Sam, shaking, rang their eldest daughter, Meg and told her what had happened. ‘I’ll follow the ambulance in our car, could you meet me there?’

As Meg entered through the hospital doors, far ahead along the corridor was her dad – dashing breathlessly towards the room where Lily was. She could hear him saying to himself, ‘You can’t go yet – I have to go first.’

Sam sat with Meg, watching Lily throughout the night – in an emergency room, Lily wired up, sleeping.  From there she was transferred to the stroke ward, better to be looked after. Staff soon began realising that when Lily was asked a question she did not or could not reply; but they were used to this.

Sam and their two married daughters were shocked when informed of Lily’s condition; she had no use in her right arm or leg as yet. ‘We’ve never had to deal with anyone who’s had a stroke before, have we?’ They would have to wing it as best they were able, only time would tell. Over the next couple of weeks the family were overjoyed: she was more alert, taking notice – but still she never spoke.

On one of her daughter Meg’s visits, Lily started patting her face. ‘I don’t understand Mum, you don’t wear make- up.’ Lily persisted, urging Meg with her eyes to fathom out what she wanted to say.

Then it clicked. ‘Is it a mirror you’re wanting, Mum?’

Lily smiled, nodded, as she was handed a little compact. This she moved up and down both sides of her face, then, sighed with relief.

 ‘Awe, Mum your face is fine,’ said Meg realising her mum’s face must feel funny, and that she was looking to see if it was.

Back at home weeks later everyone felt that there was nothing wrong with Lily’s brain, she just couldn’t get the words out. If asked to repeat something, she spoke perfectly clearly – when asked a question no answer came.

Sam was so upset that Lily never called him by name, but would repeat it if prompted. Her first independent word was ‘NO!’ The family were all there that day – they laughed as Sam, joking, said that, ‘Of course it would be.’

Lily did become proficient at hand signs, and the odd word or sentence that came automatically like, ‘Just a minute, just a minute.’ One of her favourite words was, ‘Frustrating.’ When people couldn’t understand, she used this often; where she’d got this from, nobody knew. They understood why she said it – she was locked in; trying to communicate, but sadly hardly succeeding.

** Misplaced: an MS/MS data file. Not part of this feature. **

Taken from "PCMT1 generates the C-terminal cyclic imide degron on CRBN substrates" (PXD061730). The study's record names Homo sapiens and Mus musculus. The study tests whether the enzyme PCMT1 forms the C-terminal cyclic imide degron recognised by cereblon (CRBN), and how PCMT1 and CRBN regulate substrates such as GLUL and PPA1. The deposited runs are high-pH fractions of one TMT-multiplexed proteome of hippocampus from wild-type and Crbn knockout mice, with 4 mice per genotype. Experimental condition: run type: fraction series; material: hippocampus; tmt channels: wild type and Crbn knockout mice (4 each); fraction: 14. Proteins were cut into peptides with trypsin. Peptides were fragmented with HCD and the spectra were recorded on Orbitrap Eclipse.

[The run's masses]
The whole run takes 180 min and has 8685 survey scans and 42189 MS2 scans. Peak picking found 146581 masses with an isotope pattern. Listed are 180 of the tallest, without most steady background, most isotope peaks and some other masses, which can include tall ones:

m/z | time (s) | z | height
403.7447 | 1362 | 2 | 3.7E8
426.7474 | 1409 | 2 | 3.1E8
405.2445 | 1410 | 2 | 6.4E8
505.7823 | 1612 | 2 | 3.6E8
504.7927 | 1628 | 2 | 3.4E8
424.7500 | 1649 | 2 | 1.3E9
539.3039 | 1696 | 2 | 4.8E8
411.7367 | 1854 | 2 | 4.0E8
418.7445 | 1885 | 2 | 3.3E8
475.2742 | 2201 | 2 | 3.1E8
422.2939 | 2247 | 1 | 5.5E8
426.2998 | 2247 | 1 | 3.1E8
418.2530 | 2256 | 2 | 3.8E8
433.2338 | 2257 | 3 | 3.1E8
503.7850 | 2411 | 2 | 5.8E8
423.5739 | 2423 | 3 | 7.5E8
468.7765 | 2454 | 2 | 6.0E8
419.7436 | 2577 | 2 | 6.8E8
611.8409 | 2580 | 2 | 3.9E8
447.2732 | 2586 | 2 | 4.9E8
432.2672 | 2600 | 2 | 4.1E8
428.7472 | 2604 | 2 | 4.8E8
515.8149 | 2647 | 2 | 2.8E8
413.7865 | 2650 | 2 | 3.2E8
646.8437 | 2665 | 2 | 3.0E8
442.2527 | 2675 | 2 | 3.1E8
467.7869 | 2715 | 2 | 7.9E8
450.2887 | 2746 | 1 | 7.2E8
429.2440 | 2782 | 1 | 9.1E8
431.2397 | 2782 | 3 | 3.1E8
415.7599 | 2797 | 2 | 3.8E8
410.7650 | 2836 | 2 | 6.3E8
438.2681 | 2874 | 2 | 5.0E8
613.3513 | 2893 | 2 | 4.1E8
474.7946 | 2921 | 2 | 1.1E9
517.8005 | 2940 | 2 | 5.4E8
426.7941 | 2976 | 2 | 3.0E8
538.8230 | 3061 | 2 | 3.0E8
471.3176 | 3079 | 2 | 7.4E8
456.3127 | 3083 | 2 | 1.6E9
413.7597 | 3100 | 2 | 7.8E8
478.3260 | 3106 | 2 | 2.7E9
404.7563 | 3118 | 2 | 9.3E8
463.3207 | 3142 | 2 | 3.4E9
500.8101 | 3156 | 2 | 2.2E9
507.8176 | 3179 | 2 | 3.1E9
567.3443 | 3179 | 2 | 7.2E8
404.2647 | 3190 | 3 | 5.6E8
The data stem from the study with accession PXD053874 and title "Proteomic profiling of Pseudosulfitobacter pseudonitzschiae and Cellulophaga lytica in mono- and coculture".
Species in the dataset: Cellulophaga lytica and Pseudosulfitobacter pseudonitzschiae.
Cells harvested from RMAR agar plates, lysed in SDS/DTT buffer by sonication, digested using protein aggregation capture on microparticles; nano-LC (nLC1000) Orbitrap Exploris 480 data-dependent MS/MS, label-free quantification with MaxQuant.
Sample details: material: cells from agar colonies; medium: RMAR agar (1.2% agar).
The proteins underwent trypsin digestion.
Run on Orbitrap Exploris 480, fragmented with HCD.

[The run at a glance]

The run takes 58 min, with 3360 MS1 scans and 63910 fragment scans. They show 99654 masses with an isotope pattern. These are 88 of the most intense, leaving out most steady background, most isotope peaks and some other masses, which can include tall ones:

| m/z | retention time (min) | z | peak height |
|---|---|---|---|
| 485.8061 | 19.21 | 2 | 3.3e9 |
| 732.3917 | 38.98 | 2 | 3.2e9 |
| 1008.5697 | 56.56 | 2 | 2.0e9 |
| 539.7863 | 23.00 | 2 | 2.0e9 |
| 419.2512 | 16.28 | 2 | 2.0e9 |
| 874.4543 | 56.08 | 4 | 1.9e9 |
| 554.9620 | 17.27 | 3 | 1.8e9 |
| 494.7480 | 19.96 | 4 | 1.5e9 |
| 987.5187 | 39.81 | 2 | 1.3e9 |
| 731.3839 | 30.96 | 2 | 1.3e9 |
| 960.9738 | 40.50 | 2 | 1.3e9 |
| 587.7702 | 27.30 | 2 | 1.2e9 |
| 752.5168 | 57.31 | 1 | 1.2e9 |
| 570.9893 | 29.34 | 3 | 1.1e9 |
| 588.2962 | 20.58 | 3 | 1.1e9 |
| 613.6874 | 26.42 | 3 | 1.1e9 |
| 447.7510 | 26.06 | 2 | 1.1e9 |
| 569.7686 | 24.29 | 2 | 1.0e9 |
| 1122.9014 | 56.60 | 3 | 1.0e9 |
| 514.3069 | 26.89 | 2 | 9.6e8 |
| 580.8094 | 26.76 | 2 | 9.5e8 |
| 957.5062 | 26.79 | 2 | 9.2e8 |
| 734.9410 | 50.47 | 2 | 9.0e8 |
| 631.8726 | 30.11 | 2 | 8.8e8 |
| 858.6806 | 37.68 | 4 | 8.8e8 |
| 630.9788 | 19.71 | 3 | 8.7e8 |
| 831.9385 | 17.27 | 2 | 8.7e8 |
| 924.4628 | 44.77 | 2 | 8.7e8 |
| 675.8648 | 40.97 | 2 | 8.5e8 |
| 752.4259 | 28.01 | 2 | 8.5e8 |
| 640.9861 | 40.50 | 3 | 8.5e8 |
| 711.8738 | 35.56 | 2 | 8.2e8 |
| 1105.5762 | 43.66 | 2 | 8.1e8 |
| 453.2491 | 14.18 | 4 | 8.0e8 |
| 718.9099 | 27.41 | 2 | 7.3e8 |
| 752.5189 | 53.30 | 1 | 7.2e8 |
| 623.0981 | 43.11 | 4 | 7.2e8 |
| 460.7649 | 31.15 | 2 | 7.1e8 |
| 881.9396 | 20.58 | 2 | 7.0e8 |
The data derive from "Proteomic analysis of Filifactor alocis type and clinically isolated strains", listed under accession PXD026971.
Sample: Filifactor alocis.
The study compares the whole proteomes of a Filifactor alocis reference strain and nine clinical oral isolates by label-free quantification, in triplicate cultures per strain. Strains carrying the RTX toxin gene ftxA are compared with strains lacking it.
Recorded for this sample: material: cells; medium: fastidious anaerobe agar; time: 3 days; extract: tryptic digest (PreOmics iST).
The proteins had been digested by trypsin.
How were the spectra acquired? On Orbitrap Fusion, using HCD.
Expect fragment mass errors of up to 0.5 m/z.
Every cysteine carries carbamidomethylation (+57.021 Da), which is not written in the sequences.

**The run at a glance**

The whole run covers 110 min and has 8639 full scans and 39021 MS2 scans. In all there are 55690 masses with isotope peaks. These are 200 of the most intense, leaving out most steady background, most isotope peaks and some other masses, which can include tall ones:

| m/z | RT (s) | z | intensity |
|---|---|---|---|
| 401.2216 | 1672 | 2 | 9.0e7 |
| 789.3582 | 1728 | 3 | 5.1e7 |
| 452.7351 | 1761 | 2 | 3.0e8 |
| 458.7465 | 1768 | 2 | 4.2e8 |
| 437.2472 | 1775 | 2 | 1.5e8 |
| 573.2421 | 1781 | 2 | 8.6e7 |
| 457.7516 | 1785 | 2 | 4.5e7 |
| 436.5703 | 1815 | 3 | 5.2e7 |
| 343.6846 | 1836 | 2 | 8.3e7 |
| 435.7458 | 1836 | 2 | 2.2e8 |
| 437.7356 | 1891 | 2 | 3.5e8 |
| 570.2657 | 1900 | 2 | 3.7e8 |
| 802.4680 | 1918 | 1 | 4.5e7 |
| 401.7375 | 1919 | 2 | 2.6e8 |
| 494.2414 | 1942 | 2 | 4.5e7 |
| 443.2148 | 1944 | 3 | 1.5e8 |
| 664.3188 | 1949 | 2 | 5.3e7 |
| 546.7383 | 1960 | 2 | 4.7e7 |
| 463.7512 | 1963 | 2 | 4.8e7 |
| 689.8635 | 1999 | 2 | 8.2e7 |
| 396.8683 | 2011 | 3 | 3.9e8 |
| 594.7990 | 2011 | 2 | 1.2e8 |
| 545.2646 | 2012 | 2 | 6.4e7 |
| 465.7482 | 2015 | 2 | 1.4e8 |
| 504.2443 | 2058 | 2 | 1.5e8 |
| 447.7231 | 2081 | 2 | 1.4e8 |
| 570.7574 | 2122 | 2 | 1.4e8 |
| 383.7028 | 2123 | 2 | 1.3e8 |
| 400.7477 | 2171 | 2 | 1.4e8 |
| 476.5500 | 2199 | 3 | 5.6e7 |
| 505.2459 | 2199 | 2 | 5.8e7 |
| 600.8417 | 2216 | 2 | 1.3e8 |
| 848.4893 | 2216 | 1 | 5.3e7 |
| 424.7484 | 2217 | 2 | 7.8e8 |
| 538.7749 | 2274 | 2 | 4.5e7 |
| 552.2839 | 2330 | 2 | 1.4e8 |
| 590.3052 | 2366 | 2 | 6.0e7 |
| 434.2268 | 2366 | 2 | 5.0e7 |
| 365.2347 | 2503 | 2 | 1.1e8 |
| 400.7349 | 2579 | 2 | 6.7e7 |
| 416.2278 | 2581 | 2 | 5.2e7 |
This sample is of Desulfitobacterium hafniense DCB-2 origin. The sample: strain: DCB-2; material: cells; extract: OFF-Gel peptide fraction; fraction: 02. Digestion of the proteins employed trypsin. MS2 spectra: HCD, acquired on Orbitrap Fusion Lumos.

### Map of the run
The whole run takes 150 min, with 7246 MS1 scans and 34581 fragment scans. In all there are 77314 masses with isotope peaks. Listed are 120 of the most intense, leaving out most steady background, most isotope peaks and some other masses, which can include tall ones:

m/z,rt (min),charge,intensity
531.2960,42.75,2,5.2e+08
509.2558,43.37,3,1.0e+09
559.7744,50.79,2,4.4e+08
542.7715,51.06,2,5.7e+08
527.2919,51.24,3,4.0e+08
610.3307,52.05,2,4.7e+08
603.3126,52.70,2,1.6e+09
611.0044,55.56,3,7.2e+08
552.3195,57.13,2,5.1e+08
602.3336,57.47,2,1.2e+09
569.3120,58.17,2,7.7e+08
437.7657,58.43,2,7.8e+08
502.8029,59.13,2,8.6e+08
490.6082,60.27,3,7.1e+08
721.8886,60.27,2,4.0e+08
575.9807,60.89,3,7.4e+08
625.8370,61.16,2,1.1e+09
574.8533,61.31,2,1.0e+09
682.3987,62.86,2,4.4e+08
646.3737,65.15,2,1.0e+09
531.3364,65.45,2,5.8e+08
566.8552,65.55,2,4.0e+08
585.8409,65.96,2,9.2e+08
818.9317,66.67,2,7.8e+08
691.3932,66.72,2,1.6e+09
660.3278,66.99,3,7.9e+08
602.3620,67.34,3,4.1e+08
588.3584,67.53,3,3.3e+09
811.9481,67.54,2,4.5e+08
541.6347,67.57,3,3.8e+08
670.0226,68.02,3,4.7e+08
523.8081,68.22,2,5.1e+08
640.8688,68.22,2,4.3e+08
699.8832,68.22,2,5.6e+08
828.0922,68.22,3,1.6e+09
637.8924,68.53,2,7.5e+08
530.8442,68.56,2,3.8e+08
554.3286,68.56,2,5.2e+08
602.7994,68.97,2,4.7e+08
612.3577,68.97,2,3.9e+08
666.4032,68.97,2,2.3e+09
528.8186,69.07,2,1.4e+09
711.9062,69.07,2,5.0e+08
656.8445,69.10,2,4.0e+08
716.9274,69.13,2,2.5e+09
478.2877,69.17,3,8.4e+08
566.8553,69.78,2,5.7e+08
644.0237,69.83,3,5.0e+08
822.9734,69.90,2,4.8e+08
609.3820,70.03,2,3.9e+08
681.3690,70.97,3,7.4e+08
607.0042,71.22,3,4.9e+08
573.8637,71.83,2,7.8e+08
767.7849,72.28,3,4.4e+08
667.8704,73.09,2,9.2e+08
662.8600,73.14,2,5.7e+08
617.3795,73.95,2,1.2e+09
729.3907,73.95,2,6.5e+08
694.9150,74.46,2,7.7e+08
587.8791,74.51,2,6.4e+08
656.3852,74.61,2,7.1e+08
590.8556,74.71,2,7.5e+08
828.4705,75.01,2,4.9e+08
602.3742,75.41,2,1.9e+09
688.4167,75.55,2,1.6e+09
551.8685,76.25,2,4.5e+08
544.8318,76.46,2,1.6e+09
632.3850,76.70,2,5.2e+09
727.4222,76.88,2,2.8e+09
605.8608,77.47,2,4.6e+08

The day of Lily’s grandson’s christening, the whole family gathered together in Emmanuel Church; she sat at the front in her wheelchair along with Sam. The organ began to play All Things Bright and Beautiful – everyone was singing, including Lily. She never faltered, knew all the words – words she’d always known. Everyone looked at her, smiled at each other – nudging, nodding.

She was with them – all together, not locked out for once.

Photo by cottonbro on Pexels.com

The Dancing Carrier Bag’s Message of Hope by Kath J. Rennie

It came as a shock – the inability to visit loved ones; for them to visit me; to give each other much needed hugs, kisses and laughter.

All communication was to be by phone or social media; at heart, I knew it wouldn’t suffice, but it was necessary if we were to keep each other safe.

Those early days in my new home stretched out so slowly. The walls began to close in on me; walls with a decorative style not to my taste; stark white painted walls with imprints of previous tenants.

I told myself to put up with it until summertime, until a decorator may be allowed in to do the work, but the walls closed in more and no amount of framed pictures consoled.

 I was tempted many an hour to get the pasting table down, unroll the packaged beautiful rolls of gold glittery paper bought before lockdown.  Don’t be tempted to do it yourself! My inner voice warned. You know what you’re like for putting a foot through a strip of wallpaper as you fight to attach it to the wall; of how the paper folded back on itself, covering my hair in wallpaper paste, and then I realized, the dammed ceiling would have to be painted first!

Frustration began to set in. Together with the isolation I was feeling I was ready to scream, but instead (isn’t it strange how the mind works) I burst into laughter at past memories of how trying to be a top decorator had gone so terribly wrong.

‘What’s so funny?’ my son (also in lockdown with me) asked.

 I told him of the drastic mistakes I’d made.  

‘I’ll give it a go,’ he said in earnest. ‘It can’t be that hard to do?’

I tried not to laugh out loud, thanking him for his offer. I was not going to let him attempt wallpapering for the first time in his life with my expensive rolls of paper.

‘PAINT!’ I shouted out at the top of my voice, scaring our cat half to death. ‘We’ve litres of it; we’ll soon have this place looking brighter and cheery.’

Gazelle-like I made for the broom-cupboard; grabbed paint brushes and trays; I was a woman on a mission. Then realised, sadly, I wouldn’t be able to repeatedly climb a ladder to paint the living room-ceiling due to having a disability, and, I realised, neither would my son; also with a partial disability … BLAST! DAM! BLAST!